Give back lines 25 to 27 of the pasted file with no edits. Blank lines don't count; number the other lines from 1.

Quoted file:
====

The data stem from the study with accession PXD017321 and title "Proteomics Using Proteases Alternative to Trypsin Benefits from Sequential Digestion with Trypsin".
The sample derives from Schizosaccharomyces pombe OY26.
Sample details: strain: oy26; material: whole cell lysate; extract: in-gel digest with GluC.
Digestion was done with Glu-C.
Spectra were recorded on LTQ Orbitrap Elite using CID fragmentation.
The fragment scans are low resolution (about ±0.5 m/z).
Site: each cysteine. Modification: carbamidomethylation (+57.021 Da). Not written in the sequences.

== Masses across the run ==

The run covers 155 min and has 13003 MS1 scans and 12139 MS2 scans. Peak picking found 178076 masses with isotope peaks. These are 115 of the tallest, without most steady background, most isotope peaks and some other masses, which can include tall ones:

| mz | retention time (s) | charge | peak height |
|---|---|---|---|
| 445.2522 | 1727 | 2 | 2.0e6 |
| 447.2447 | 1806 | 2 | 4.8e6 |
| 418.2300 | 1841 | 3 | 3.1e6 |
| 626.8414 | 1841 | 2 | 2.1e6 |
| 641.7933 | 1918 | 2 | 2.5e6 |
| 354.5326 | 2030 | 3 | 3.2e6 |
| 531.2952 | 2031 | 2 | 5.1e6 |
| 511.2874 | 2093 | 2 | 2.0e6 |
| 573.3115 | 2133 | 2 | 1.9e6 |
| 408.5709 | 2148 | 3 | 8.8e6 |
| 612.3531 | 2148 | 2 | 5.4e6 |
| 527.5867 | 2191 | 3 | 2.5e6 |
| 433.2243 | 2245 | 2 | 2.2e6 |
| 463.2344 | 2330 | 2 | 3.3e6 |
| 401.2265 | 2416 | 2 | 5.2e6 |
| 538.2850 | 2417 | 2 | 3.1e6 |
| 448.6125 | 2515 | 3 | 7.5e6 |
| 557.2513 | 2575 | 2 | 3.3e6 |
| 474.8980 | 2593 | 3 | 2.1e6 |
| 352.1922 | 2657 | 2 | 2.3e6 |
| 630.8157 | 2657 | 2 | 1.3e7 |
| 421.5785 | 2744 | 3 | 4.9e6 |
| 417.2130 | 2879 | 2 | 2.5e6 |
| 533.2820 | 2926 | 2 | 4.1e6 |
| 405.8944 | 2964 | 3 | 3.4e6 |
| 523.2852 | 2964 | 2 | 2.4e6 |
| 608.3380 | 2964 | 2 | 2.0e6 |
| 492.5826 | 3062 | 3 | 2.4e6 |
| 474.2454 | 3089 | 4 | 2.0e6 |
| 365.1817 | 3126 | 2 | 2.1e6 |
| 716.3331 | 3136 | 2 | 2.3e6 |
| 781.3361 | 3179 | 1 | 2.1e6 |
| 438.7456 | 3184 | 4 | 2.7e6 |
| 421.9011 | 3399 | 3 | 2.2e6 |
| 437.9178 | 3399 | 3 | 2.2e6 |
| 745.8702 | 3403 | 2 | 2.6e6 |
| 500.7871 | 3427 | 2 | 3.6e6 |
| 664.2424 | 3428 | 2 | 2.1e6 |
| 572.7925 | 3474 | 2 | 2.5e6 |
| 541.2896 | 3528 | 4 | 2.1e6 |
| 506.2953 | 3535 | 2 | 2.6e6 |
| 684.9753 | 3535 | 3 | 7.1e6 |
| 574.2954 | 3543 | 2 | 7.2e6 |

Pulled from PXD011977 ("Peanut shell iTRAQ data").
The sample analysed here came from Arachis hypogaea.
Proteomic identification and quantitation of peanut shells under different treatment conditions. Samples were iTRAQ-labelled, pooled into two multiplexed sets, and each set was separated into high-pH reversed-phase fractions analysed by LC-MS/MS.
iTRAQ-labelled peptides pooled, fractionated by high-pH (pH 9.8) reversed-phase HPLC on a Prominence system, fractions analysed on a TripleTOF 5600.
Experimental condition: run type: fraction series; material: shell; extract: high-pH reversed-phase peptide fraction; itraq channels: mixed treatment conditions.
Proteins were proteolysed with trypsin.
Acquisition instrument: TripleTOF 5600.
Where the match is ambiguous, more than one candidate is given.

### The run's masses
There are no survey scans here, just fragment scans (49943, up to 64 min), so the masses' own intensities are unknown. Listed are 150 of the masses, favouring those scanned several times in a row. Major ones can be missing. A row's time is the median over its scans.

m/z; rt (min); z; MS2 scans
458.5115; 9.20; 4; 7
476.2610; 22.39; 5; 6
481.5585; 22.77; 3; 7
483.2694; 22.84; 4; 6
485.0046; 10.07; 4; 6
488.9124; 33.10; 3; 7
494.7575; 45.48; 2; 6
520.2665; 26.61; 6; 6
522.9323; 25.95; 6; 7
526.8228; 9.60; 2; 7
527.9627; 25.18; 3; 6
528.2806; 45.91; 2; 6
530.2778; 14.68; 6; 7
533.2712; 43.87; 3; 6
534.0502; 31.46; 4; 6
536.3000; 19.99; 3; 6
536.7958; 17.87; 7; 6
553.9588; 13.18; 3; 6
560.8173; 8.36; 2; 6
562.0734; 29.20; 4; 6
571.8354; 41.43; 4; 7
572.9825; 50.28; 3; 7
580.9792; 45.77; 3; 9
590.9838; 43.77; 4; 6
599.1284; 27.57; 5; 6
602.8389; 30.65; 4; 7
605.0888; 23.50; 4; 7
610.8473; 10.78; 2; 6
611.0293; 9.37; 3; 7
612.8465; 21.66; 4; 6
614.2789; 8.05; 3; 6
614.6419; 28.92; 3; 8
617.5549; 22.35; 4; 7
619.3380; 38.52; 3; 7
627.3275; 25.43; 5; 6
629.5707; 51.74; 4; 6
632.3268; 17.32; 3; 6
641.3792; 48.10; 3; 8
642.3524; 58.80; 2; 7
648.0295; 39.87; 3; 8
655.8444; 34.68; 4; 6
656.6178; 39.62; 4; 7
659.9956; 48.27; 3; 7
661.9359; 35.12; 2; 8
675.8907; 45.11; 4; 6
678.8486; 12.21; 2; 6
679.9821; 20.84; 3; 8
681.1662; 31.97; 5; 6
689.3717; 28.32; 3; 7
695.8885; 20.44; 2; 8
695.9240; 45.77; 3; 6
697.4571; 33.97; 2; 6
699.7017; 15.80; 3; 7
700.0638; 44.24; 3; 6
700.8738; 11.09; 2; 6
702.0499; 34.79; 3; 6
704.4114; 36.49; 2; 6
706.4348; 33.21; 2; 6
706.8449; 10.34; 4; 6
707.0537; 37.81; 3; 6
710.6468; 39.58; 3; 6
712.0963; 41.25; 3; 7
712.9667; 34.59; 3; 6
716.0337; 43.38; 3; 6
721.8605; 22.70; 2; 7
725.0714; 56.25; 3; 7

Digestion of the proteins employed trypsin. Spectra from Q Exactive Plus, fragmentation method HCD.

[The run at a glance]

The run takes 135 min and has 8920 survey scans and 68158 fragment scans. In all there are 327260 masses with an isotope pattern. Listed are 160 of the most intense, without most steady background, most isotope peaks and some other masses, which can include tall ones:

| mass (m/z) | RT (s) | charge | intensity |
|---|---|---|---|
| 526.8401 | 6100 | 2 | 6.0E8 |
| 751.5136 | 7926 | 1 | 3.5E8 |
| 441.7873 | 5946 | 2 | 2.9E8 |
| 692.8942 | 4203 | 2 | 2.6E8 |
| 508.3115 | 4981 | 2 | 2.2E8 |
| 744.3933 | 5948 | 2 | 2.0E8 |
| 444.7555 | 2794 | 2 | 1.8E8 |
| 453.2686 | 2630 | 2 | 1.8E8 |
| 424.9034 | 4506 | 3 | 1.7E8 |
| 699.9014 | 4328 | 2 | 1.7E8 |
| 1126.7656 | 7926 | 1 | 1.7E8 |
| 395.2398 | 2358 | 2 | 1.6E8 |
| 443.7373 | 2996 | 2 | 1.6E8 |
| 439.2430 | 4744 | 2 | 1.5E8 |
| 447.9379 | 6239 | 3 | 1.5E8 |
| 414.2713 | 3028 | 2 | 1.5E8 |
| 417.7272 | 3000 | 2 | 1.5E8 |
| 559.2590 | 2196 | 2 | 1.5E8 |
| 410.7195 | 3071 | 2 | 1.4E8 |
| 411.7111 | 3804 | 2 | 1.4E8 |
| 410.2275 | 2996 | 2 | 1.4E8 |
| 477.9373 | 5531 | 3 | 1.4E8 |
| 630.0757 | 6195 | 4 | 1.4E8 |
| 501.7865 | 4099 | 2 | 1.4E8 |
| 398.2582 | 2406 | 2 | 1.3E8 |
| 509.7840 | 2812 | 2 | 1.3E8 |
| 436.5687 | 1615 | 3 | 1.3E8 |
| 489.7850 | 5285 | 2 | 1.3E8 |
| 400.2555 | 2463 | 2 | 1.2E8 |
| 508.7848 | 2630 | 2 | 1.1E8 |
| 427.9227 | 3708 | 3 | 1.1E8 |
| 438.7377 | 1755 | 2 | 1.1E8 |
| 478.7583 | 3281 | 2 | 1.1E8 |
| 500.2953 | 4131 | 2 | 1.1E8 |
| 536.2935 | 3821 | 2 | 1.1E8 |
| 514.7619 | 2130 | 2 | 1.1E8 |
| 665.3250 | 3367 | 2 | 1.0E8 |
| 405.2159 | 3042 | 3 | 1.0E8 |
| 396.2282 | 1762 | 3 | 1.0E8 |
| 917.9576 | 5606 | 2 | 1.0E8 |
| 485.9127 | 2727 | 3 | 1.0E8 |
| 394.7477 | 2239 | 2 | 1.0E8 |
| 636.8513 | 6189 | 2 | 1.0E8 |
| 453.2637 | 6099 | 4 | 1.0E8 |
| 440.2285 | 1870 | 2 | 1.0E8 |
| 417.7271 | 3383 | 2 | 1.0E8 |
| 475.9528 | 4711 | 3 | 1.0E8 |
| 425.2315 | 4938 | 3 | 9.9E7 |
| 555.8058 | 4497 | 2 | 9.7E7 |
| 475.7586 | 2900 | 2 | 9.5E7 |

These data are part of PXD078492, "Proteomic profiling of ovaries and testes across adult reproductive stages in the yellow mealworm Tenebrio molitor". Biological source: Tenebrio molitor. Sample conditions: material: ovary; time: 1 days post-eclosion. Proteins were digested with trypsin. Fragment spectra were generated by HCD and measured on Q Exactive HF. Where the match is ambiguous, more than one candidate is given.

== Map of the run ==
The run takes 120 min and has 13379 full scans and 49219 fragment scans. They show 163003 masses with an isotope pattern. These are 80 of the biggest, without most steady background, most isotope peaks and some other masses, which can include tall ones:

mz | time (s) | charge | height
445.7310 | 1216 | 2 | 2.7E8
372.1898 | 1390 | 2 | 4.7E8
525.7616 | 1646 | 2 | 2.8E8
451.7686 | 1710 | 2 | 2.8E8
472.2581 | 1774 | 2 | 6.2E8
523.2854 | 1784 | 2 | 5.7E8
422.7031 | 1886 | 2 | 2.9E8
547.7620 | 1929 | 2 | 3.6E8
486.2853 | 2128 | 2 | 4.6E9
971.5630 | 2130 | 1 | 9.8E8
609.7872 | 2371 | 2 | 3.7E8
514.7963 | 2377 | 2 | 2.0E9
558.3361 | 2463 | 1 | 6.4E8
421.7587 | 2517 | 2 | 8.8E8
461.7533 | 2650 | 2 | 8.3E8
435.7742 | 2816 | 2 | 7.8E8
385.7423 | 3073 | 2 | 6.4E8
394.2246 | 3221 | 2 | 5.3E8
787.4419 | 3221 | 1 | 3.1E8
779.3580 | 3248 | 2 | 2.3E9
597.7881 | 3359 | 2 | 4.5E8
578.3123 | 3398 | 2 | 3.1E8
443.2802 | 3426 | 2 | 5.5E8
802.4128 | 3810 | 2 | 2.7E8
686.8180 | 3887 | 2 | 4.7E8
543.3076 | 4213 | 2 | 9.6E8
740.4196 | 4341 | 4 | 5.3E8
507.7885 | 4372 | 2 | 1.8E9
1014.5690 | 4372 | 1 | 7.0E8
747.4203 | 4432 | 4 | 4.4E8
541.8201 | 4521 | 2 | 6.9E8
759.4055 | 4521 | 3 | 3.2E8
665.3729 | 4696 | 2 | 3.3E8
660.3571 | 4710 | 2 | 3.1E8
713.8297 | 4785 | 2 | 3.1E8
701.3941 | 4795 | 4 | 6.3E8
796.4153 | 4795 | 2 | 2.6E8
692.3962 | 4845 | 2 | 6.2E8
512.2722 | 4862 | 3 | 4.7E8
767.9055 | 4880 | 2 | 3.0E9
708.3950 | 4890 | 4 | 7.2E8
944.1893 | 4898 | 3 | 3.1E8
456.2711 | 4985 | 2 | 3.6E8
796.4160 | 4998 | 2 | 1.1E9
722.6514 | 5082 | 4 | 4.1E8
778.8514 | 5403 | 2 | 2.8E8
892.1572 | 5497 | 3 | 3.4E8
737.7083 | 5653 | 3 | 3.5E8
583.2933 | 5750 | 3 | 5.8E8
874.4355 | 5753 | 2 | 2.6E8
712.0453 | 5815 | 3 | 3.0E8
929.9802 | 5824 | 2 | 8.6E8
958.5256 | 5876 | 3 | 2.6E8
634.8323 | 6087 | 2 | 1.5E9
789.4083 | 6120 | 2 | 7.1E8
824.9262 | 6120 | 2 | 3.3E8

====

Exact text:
| 463.2344 | 2330 | 2 | 3.3e6 |
| 401.2265 | 2416 | 2 | 5.2e6 |
| 538.2850 | 2417 | 2 | 3.1e6 |